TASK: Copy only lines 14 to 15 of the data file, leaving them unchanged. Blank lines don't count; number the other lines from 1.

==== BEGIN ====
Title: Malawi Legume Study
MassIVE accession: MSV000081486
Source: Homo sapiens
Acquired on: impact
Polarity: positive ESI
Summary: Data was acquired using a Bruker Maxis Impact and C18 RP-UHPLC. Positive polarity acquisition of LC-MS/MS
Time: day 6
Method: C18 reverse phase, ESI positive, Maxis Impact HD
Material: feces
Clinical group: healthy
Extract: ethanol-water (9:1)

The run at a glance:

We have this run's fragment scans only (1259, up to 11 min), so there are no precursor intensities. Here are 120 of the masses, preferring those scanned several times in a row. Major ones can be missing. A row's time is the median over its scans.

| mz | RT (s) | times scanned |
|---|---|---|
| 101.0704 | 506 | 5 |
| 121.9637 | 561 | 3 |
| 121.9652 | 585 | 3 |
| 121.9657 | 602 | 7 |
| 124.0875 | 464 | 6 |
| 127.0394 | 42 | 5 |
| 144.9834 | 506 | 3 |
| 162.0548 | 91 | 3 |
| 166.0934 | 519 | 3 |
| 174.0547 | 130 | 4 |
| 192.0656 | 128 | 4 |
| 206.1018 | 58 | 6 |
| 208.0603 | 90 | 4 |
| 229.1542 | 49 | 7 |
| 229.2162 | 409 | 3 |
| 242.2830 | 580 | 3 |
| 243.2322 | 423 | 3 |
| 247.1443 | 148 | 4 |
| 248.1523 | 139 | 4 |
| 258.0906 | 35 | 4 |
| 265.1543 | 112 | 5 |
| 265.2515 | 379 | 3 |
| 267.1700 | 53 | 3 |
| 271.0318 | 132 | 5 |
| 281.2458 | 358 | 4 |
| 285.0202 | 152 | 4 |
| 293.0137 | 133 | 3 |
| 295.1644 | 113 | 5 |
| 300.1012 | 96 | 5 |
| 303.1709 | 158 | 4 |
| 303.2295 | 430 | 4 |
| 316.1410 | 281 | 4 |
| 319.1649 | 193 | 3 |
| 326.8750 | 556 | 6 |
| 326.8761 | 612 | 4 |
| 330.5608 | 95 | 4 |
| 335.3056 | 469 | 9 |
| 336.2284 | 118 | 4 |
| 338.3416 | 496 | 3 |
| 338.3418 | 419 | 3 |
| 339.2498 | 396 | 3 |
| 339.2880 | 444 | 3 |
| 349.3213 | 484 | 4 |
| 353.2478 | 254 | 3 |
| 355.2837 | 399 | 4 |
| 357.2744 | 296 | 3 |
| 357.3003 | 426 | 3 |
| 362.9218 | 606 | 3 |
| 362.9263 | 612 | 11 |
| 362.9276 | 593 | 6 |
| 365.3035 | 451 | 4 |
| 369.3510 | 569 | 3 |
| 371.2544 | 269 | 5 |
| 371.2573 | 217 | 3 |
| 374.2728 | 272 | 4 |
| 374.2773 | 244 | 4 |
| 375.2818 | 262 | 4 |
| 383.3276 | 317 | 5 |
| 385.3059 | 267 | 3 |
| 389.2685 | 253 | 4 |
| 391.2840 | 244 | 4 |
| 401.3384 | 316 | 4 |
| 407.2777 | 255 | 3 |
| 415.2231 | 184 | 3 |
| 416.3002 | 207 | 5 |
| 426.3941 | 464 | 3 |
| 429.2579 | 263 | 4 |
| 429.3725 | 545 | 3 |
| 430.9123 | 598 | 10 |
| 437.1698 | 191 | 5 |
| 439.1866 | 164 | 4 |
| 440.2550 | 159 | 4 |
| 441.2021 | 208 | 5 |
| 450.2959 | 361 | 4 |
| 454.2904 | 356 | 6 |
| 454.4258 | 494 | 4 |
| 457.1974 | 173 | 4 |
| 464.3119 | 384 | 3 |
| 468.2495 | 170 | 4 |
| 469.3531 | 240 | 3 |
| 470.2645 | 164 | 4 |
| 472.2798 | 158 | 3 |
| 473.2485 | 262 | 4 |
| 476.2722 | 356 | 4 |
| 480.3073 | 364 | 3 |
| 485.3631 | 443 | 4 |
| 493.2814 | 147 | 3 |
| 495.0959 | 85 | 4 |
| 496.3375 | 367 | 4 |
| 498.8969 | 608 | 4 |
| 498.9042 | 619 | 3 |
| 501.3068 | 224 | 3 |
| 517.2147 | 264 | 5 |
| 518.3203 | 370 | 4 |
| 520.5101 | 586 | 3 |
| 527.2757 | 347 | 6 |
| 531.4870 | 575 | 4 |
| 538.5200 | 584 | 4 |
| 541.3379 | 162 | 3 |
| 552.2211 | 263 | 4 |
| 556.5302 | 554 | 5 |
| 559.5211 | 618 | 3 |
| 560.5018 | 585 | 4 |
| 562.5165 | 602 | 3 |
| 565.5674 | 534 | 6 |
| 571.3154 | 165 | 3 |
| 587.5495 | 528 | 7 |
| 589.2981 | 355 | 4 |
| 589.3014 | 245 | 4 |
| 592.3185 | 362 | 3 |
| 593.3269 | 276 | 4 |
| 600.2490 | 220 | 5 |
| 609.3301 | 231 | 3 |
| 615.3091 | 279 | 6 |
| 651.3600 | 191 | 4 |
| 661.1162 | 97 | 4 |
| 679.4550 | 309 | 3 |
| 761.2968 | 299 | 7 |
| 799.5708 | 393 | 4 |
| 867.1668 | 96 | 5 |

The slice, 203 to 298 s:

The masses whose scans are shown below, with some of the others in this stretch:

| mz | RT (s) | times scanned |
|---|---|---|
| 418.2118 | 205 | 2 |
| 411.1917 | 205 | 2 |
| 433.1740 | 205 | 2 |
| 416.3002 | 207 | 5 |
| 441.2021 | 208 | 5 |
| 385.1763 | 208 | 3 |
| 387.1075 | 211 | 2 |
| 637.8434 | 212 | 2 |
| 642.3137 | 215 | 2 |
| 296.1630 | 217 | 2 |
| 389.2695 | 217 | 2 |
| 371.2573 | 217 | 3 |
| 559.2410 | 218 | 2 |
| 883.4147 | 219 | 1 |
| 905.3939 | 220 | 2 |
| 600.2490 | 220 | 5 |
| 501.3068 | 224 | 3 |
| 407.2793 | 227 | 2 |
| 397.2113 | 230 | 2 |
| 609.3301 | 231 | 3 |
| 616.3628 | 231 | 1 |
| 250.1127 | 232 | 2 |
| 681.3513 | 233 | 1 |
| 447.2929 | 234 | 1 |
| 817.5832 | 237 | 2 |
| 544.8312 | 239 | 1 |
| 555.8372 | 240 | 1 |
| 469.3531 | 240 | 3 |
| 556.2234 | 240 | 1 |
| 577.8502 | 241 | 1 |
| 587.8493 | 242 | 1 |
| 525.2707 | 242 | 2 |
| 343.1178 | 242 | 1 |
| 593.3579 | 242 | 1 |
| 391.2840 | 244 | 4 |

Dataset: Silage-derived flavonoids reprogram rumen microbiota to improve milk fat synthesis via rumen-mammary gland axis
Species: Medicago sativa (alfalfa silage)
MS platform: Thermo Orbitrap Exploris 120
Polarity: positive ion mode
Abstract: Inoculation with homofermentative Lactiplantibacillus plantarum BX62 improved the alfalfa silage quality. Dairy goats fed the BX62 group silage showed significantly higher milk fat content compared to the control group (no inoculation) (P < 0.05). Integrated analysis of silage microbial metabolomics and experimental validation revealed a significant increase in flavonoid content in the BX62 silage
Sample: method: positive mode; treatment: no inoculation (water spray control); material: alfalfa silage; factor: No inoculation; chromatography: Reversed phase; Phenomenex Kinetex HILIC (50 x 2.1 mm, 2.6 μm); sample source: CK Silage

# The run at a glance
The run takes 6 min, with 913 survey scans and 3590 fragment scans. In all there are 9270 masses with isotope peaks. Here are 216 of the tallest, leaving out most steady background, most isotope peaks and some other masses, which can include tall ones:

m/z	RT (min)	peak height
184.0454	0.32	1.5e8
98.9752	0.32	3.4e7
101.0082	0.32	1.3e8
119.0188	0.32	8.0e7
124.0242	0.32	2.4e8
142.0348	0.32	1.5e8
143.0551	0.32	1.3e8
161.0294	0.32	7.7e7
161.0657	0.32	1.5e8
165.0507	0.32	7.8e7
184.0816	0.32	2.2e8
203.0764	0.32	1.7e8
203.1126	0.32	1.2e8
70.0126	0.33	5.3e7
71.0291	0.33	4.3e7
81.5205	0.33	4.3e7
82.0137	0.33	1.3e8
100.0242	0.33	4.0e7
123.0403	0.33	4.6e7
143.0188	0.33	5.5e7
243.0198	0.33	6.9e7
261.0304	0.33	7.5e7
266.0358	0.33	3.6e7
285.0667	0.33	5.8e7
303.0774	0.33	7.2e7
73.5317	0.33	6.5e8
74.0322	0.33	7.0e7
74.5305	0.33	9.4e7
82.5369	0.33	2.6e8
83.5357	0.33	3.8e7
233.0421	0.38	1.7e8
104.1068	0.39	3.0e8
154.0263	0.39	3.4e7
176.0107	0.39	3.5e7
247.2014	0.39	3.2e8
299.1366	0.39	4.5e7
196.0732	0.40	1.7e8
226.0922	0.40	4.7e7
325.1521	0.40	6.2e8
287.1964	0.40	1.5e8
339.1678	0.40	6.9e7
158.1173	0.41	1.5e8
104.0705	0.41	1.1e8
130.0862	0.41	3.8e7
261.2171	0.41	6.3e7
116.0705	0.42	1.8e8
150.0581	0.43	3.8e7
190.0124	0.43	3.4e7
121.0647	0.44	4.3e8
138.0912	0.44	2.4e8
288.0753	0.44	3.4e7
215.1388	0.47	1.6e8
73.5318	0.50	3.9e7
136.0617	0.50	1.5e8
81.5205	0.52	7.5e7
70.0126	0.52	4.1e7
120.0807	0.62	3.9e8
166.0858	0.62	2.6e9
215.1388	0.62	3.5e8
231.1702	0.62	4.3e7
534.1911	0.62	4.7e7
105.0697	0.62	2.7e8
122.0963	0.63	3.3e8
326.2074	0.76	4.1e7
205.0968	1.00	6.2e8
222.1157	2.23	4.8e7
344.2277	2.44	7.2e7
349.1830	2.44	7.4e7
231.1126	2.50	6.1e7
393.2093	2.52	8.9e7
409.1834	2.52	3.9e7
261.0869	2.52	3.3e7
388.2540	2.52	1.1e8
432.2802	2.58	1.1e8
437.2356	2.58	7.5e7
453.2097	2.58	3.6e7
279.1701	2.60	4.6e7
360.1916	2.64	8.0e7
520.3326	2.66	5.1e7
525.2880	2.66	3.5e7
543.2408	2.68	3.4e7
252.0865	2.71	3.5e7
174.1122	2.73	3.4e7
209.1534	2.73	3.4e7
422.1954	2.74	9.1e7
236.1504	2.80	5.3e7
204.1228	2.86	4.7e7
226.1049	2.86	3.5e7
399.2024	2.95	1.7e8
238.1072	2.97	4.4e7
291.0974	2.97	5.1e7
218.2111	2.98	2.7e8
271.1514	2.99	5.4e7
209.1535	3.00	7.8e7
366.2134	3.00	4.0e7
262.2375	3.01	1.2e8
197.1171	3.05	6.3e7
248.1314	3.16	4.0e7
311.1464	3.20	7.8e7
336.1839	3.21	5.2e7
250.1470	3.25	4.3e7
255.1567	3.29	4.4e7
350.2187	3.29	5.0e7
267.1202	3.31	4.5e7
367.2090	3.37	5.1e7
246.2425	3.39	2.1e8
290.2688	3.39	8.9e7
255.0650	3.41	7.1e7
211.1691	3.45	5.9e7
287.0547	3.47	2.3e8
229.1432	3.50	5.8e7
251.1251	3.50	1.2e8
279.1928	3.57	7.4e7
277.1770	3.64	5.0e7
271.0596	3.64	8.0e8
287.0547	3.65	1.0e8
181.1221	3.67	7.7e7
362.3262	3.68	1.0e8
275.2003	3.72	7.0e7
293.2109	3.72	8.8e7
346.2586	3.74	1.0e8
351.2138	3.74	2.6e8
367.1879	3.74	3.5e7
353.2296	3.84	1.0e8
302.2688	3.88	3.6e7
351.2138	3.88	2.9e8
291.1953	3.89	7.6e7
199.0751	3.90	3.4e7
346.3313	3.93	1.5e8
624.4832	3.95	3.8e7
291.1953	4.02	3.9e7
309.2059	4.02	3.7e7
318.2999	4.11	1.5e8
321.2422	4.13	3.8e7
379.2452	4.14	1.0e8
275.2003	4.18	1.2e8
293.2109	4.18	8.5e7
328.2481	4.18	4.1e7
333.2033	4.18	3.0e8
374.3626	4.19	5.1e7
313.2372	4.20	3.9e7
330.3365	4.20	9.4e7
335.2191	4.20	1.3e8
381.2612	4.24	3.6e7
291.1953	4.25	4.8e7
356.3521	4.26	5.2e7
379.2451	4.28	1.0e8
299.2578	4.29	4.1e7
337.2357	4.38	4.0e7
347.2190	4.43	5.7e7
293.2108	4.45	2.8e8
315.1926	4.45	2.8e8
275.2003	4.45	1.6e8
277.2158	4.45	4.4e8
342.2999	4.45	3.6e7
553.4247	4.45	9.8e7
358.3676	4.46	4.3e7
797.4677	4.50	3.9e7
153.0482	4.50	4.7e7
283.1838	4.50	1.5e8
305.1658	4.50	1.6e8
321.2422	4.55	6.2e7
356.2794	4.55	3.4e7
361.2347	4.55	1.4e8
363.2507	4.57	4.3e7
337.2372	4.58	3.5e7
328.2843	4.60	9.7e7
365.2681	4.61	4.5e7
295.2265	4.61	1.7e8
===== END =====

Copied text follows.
| mz | RT (s) | times scanned |
|---|---|---|